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United States/Covers & Postmarks : Out Of Era Usage Covers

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BenFranklin1902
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Tom in Exton, PA
29 Jun 2015
10:07:06am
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I am enjoying the cover and postmark related threads, so I thought I'd put this one out there....

What do y'all think about covers like the one shown above. It's obviously a dealer generated cover, using stamps last in use 20 years earlier. This one is being sold as commercial usage of Scott 314, Schermack Type 3 private perforation.

I collect imperf usage on this stamp, as there was very little usage on any of the imperf varieties on 314. Even usage that falls within the correct era is questionable to me, since that variety was issued by the post office for the manufacturers of stamp affixing and vending equipment, or the development thereof. So usage of these stamps on mail, especially pairs and blocks, must all be collectors mailing to one another.

Much of the usage of imperfs and private perfs falls to one collector of that era, Ernie Filstrip who was a manager at Covel Manufacturing. There are many covers from the 1906 through 1930s with either Covel as the sender or receiver. There are many multiples, blocks from 4 to many, that have NY Registry cancels. I believe all those trace back to Ernie.

I also have a few other covers, several with Columbians (1893) used with the then current Ben Franklin 1 cent I collect (1903-08), with those Columbians being ten years old at that point. Again, a return address of Nassau Street pretty much identifies it for me! I've bought these when they were cheap, but the cover shown is quite expensive for what it represents. Yes, if you were collecting stamp dealer corner cards, you'd want this cover.

I've also seen another dealer cover with four different private perforation varieties on the same cover, again this one from the early 1930s. In my mind, these are no different than the mail we send among ourselves, or the envelopes I receive from eBay vendors with multiples of old stamps.

They certainly don't represent authentic commercial usage, but how collectible are they? Thoughts? (and a lively and thoughtful conversation follows... Happy )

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Bobstamp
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29 Jun 2015
10:55:53am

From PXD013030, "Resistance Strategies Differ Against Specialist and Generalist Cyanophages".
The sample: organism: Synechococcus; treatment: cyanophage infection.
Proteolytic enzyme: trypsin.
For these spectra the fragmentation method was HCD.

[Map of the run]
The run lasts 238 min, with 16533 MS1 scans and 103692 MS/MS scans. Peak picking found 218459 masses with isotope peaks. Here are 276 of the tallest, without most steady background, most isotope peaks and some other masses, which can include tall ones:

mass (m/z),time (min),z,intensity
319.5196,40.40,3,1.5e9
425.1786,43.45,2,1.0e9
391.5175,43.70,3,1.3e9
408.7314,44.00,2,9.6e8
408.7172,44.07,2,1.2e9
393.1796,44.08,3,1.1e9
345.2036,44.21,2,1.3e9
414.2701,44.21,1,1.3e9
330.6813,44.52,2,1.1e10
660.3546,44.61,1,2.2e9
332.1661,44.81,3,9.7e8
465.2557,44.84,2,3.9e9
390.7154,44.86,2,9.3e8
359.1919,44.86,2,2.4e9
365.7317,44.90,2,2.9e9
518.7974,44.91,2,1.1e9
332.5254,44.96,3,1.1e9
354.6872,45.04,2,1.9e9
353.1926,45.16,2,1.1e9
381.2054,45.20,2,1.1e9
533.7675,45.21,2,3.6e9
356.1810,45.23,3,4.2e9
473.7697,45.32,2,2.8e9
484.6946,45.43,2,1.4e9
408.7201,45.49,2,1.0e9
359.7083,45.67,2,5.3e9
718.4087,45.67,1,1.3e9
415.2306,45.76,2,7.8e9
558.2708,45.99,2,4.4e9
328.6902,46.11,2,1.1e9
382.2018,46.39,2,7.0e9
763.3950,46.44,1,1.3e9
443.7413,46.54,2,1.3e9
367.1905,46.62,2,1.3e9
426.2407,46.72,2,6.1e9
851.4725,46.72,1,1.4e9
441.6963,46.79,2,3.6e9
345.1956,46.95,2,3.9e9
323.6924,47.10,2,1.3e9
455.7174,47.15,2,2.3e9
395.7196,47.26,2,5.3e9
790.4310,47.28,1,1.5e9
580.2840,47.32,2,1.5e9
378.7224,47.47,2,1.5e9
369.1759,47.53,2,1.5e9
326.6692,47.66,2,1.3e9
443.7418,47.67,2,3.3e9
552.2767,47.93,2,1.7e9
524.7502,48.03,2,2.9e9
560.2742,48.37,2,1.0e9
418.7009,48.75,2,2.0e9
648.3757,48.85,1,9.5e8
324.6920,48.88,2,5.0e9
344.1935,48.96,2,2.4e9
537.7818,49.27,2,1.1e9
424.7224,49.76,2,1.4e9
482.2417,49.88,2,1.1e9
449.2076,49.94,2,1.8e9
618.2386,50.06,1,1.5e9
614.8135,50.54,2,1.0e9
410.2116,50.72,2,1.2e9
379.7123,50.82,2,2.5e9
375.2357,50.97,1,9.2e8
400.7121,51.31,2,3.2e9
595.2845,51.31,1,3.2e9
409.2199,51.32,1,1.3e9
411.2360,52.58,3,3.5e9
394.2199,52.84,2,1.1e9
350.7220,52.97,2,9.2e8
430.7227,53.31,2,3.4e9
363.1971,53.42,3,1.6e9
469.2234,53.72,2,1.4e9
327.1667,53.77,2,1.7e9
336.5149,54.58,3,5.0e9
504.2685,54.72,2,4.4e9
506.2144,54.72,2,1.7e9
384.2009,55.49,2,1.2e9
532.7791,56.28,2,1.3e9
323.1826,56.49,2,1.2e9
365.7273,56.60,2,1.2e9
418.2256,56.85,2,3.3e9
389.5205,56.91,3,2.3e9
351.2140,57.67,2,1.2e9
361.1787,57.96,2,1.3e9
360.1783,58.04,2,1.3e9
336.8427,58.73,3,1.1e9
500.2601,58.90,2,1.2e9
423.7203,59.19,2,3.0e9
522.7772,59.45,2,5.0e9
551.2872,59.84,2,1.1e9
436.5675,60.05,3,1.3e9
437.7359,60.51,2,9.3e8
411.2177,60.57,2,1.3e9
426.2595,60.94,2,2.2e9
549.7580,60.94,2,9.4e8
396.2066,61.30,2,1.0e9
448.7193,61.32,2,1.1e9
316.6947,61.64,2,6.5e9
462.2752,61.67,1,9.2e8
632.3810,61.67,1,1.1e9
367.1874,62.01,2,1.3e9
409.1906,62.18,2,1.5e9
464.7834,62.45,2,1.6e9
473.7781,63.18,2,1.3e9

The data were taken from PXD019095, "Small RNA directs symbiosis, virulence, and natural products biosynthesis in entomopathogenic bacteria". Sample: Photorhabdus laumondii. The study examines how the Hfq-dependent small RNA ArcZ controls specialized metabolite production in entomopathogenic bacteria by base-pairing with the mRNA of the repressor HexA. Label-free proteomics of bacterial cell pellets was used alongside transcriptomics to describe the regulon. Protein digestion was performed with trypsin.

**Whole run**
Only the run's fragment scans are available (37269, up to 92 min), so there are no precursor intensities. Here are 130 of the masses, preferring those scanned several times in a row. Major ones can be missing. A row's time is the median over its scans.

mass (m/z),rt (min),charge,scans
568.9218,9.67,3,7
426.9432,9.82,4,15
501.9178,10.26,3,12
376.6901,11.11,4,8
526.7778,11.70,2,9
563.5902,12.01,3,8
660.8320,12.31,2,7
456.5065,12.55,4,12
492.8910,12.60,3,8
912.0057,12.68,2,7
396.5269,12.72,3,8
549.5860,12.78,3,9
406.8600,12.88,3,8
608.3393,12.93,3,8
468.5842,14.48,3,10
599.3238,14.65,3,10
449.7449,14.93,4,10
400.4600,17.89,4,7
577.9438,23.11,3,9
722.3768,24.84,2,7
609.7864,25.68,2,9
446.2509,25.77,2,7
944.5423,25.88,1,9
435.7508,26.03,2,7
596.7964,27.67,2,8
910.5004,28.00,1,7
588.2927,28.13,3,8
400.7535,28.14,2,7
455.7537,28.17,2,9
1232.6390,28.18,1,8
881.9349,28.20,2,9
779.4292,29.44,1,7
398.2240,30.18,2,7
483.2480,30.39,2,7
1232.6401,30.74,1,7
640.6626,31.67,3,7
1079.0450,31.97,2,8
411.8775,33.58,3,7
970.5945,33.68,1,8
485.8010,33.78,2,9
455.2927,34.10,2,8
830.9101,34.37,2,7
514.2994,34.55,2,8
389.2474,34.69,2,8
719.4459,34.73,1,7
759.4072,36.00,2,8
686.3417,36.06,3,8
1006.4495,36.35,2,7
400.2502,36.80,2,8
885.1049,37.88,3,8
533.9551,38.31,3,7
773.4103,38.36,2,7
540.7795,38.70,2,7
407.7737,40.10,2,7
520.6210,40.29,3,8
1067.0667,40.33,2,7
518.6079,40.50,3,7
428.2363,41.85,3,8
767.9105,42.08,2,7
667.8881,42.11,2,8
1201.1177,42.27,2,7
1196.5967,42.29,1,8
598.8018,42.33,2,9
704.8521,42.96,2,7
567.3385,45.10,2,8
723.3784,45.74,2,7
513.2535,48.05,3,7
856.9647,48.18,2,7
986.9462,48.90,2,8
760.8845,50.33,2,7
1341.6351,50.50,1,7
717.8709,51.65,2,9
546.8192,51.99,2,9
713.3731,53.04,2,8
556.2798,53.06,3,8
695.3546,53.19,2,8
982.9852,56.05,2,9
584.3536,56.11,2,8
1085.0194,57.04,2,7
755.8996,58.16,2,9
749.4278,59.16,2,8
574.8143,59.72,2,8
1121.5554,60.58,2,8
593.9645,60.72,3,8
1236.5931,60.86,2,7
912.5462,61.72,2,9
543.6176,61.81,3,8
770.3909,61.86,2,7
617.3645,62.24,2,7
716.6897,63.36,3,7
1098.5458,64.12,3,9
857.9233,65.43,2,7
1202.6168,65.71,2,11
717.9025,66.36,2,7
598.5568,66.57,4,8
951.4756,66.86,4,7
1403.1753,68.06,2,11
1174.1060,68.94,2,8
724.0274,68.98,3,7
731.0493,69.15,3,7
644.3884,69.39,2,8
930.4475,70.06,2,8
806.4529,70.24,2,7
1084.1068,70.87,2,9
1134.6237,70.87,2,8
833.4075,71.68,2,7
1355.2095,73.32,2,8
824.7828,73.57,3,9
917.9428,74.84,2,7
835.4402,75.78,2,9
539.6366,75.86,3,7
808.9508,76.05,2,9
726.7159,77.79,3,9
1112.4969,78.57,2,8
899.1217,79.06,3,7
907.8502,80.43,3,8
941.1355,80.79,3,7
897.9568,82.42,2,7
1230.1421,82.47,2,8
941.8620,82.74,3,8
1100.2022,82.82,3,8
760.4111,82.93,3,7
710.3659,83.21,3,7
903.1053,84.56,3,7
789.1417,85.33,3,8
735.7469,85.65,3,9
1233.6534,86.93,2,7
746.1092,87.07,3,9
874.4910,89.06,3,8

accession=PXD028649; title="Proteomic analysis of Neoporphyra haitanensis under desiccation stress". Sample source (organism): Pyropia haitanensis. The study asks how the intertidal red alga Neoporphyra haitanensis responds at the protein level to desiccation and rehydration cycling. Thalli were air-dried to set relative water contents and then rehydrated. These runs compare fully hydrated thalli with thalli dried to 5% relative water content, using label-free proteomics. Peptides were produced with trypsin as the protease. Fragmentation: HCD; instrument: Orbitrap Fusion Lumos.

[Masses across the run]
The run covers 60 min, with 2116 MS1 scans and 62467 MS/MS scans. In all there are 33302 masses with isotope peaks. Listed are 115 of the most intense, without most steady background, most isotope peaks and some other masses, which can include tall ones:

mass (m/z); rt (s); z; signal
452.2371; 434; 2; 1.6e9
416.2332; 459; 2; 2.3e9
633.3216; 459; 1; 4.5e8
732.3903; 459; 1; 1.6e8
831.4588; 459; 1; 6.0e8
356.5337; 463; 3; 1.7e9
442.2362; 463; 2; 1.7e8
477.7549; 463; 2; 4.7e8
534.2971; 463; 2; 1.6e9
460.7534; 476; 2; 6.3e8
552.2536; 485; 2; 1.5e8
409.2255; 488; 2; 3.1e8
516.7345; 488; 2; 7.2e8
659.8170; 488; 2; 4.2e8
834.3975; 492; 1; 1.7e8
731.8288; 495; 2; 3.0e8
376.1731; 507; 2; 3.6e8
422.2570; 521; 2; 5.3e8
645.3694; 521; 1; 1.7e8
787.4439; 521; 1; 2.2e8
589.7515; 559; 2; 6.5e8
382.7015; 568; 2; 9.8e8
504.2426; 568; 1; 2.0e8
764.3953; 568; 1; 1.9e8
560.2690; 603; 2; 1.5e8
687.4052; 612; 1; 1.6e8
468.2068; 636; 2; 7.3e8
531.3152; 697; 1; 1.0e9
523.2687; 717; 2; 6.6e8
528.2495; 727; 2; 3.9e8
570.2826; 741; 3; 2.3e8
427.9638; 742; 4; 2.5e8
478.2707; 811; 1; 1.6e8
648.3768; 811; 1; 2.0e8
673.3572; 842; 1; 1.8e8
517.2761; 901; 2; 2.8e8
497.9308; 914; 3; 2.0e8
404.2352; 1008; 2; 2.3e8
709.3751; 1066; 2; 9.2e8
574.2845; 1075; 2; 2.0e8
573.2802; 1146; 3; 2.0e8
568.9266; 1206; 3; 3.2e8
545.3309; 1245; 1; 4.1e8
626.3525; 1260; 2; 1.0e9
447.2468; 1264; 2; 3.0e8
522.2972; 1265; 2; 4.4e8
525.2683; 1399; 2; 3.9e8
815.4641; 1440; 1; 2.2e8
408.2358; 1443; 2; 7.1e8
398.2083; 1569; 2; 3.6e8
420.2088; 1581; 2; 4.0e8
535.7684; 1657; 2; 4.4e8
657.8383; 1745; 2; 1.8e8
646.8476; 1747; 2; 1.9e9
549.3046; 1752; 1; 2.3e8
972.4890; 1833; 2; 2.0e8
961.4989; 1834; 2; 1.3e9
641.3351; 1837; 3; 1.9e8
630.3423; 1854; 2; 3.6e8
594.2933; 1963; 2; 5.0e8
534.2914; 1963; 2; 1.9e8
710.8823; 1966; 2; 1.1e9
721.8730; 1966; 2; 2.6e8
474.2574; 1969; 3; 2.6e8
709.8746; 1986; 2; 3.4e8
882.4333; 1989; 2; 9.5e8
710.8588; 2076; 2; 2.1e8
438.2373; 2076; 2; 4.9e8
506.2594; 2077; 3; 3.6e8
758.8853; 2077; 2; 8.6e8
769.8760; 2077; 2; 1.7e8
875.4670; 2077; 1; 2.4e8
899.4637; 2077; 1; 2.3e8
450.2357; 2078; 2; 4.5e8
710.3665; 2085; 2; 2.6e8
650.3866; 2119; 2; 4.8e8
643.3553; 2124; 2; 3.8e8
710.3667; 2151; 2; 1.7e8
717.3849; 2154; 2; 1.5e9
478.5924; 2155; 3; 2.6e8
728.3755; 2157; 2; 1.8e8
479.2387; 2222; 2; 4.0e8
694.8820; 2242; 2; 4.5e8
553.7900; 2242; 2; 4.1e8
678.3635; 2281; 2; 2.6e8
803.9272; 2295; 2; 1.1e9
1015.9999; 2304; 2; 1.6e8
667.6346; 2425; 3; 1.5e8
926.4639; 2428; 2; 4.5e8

re: Out Of Era Usage Covers

I think that such a collecting theme is as "legitimate" as any other. Among other things, it shows that what a varied and capricious landscape we collectors inhabit.

Along the same lines is this cover from my collection:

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Wikipedia offers some surprisingly detailed information about the cork obliterators/killer:

Quote:

"Cork obliterators (used to cancel stamps) in the second half of the 20th century are comparatively rare; however, cork obliterators created by H.L. Dumouchel (acting postmaster from 1928 until 1950) were still in use until they were lost in a post office remodelling sometime after 1951."



So here we have an "out-of-period" obliterator that isn't "out-of-period" at all, and isn't philatelic. Why can't we assume the same about the usage of at least some "out-of-period" stamps? I can easily imagine that lots of older stamps that reside in various desk drawers, boxes, file folders, etc. will eventually be used for ordinary mail with complete legitimacy. Think of them as retro covers! Think how cool it would be to receive a letter from Great Britain franked with a Penny Black!

Bob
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Doe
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29 Jun 2015
12:08:03pm
re: Out Of Era Usage Covers

Quote:

"Why can't we assume the same about the usage of at least some "out-of-period" stamps? I can easily imagine that lots of older stamps that reside in various desk drawers, boxes, file folders, etc. will eventually be used for ordinary mail with complete legitimacy."



This is so true. My philatelic covers consist of buying new commemoratives at the post office to send mail to other collectors, because that is what they want. When I send mail to non-collectors, I use whatever mint US stamps I have on hand. Non-collectors do not care if the stamps on their envelopes are in period use or not. There is nothing philatelic in my use of older stamps.